The panel unanimously concludes this case is suitable for decision without oral argument. See Fed.R.App.P. 34(a)(2).
Filed November 22, 2010.
Brenda Carolina Diaz, Esquire, Phung Miyamoto Diaz, LLP, Los Angeles, CA, for Petitioners.
Pegah Vakili, DOJ-U.S. Department of Justice, Washington, DC, Ronald E. Lefevre, Office of the District Counsel, Department of Homeland Security, San Francisco, CA, for Respondent.
On Petition for Review of an Order of the Board of Immigration Appeals. Agency Nos. A099-675-928, A099-675-929.
Before: TASHIMA, BERZON, and CLIFTON, Circuit Judges.
This disposition is not appropriate for publication and is not precedent except as provided by 9th Cir. R. 36-3.
Jackelin Antonia Guerrero-Hernandez and her son, natives and citizens of El Salvador, petition for review of the Board of Immigration Appeals' ("BIA") order dismissing their appeal from the immigration judge's decision denying their application for asylum, withholding of removal, and protection under the Convention Against Torture ("CAT"). We have jurisdiction under 8 U.S.C. § 1252. We review de novo the BIA's legal conclusions and review for substantial evidence factual findings. Barrios v. Holder, 581 F.3d 849, 854 (9th Cir. 2009). We deny the petition for review.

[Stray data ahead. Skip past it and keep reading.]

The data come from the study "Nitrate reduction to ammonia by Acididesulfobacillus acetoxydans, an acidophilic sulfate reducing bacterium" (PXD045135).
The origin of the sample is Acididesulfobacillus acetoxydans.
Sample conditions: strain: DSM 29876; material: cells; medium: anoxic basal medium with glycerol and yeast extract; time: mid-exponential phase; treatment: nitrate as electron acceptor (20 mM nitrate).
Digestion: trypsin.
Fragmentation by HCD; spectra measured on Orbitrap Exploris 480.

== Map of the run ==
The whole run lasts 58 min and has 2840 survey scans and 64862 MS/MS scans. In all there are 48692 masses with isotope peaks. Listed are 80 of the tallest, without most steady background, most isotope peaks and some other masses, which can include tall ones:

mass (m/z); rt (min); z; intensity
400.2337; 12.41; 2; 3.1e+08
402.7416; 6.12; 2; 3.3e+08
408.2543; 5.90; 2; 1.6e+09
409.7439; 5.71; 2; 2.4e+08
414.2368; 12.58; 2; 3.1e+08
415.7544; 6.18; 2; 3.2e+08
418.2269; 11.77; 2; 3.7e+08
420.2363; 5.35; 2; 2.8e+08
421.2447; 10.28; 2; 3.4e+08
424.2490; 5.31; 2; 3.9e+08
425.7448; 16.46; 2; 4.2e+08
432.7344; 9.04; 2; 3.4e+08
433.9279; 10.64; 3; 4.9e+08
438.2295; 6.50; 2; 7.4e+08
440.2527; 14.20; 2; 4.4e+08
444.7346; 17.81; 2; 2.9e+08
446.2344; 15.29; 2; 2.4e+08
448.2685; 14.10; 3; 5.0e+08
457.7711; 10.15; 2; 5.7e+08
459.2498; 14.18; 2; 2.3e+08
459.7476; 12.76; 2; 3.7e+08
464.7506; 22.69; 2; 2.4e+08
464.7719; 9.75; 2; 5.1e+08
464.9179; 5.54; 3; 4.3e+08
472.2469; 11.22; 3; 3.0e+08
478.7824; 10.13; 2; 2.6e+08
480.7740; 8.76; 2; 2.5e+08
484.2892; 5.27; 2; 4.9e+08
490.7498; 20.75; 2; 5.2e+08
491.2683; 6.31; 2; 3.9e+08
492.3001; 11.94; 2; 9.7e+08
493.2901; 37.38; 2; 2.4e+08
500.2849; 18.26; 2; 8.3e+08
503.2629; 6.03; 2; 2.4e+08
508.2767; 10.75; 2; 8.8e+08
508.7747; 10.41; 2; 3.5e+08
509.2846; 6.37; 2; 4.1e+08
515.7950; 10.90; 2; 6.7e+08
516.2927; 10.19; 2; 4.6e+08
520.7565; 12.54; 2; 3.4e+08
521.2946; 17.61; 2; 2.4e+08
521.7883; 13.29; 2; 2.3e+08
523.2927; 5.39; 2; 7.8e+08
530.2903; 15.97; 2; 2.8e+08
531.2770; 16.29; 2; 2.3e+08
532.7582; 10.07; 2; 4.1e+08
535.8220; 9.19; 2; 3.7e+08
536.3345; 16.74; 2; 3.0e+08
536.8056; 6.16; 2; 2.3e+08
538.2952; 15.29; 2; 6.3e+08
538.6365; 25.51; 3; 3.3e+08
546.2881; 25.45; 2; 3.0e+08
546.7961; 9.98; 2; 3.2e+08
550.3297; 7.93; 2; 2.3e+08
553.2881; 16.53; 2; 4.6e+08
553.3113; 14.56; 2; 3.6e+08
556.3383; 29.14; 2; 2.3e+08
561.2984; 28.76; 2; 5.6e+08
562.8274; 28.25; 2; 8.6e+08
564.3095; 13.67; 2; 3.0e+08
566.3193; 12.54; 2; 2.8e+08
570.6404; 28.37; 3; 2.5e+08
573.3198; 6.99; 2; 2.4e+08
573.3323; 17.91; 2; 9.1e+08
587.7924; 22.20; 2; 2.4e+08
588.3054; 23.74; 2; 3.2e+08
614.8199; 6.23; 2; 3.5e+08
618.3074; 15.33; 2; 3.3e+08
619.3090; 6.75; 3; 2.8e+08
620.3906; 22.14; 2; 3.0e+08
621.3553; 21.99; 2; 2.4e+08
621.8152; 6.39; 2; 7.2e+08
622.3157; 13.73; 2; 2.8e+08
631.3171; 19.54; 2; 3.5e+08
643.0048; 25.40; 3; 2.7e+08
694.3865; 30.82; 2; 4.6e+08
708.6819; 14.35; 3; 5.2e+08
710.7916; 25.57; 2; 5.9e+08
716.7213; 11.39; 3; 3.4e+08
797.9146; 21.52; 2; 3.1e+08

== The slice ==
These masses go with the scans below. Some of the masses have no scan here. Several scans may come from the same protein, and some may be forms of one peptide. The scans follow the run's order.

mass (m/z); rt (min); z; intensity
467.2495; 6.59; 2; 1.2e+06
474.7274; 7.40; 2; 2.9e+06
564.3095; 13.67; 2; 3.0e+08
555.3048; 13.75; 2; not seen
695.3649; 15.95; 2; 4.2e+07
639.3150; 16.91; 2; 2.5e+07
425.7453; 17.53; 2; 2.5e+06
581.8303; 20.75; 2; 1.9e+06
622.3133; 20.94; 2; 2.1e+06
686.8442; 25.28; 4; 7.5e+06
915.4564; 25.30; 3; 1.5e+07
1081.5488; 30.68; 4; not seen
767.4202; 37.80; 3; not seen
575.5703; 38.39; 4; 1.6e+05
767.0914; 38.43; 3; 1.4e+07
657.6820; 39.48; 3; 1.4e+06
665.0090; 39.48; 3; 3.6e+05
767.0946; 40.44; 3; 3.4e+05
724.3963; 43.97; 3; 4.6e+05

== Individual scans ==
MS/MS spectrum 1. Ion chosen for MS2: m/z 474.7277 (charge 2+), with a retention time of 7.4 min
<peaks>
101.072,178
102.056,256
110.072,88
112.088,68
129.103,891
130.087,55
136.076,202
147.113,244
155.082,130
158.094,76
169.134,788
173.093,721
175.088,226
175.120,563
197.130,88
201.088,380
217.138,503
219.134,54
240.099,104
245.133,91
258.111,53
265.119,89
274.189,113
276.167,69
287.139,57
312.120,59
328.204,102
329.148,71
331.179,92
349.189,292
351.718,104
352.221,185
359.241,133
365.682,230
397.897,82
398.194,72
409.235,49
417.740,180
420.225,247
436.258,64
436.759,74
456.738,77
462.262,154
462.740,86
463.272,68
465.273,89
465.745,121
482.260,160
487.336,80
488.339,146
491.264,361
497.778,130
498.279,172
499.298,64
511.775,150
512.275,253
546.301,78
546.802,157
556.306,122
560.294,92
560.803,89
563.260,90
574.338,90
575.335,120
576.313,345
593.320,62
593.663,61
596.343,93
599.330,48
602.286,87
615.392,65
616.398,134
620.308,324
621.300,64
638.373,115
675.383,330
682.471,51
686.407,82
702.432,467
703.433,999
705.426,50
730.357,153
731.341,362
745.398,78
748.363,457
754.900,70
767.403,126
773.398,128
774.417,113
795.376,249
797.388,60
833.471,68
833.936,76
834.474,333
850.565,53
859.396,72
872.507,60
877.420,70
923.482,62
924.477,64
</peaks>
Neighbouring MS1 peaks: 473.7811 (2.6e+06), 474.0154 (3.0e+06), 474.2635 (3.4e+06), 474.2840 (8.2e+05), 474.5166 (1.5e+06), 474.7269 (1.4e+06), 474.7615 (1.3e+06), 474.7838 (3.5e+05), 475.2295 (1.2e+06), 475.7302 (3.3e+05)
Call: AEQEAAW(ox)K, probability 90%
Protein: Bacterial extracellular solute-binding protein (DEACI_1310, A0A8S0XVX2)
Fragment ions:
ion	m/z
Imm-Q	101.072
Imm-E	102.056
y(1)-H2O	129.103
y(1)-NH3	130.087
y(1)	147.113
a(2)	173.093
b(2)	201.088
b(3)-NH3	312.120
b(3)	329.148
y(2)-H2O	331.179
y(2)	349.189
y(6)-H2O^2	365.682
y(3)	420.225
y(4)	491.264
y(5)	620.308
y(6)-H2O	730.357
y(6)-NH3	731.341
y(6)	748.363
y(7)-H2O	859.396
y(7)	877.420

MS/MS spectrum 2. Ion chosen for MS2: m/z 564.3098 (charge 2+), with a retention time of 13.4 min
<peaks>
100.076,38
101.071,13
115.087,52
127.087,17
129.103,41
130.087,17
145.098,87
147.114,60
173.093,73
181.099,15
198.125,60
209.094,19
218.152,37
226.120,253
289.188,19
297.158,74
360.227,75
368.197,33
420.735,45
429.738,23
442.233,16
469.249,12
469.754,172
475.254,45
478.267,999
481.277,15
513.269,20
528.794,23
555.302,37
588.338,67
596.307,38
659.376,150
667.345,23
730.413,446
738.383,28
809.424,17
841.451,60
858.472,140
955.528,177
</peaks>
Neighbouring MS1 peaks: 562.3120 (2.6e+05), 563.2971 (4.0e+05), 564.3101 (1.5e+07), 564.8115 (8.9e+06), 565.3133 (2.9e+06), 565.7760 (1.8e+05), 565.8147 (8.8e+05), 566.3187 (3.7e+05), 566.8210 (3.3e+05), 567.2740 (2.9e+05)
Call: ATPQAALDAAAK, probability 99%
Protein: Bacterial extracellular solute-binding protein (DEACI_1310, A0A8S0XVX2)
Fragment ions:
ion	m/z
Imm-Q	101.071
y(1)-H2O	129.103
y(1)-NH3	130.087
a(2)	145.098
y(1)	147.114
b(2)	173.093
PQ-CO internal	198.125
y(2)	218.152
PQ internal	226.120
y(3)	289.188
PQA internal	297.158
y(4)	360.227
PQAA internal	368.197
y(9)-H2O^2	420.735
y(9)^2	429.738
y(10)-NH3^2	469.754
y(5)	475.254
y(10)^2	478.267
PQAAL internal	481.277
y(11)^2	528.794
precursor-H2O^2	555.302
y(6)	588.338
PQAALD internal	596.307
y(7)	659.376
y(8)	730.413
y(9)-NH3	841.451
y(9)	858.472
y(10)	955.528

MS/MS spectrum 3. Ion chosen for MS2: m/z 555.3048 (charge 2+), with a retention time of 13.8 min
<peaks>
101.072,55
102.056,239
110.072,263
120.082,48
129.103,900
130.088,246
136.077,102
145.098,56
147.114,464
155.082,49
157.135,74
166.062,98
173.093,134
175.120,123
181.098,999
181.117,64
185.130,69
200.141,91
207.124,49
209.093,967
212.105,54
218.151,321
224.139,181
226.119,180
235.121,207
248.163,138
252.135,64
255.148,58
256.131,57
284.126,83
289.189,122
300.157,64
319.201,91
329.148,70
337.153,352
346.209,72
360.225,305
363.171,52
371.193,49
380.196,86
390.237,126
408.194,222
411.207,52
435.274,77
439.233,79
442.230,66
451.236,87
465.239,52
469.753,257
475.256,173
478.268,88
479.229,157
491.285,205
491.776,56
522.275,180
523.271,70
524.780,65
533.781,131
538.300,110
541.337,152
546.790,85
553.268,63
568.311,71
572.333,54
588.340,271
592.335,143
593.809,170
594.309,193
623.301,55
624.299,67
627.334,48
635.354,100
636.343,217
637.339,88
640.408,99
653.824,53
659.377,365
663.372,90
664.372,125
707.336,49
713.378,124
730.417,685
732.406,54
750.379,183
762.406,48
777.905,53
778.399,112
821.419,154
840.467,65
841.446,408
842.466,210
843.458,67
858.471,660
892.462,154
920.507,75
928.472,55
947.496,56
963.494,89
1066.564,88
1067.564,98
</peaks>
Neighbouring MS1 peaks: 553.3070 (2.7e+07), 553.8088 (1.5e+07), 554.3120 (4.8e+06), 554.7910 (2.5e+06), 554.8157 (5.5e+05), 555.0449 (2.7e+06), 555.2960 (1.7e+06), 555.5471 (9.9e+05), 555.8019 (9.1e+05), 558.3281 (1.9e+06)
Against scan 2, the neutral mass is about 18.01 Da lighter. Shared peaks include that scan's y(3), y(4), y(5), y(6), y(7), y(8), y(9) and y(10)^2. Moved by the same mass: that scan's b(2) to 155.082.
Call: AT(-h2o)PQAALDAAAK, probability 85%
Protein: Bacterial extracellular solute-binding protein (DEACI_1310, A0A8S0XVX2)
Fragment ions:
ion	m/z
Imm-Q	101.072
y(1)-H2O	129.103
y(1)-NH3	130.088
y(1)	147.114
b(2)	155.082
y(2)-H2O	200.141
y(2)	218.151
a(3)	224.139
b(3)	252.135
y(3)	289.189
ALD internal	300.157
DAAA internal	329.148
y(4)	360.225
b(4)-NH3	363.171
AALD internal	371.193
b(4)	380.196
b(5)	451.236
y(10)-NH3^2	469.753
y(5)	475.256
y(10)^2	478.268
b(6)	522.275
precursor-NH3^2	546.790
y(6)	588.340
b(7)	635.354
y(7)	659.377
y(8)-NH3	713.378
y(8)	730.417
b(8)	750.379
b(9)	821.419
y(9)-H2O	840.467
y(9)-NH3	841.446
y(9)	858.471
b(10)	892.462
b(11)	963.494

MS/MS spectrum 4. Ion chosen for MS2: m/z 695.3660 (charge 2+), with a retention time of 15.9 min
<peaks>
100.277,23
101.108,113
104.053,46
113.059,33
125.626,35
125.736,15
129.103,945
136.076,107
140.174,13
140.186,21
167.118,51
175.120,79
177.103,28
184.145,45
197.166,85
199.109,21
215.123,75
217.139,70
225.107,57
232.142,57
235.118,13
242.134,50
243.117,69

Guerrero-Hernandez does not challenge the BIA's rejection of her proposed social group. Substantial evidence supports the BIA's determination that Guerrero-Hernandez failed to establish the extortion demands and threats from gang members were on account of a protected ground. See id. at 856 (evidence supported conclusion that gang victimized the petitioner for economic and personal reasons rather than on account of a protected ground); see also Parussimova v. Mukasey, 555 F.3d 734, 740 (9th Cir. 2009) ("[t]he REAL ID Act requires that a protected ground represent `one central reason' for an asylum applicant's persecution"). Accordingly, because Guerrero-Hernandez failed to demonstrate she was persecuted or fears persecution on account of a protected ground, we deny the petition as to petitioners' asylum and withholding of removal claims. See Barrios, 581 F.3d at 856; see Ochave v. INS, 254 F.3d 859, 865 (9th Cir. 2001) ("Asylum generally is not available to victims of civil strife, unless they are singled out on account of a protected ground.").
Substantial evidence also supports the agency's denial of CAT relief because petitioners did not establish a likelihood of being tortured in El Salvador. See Santos-Lemus v. Mukasey, 542 F.3d 738, 747-48 (9th Cir. 2008).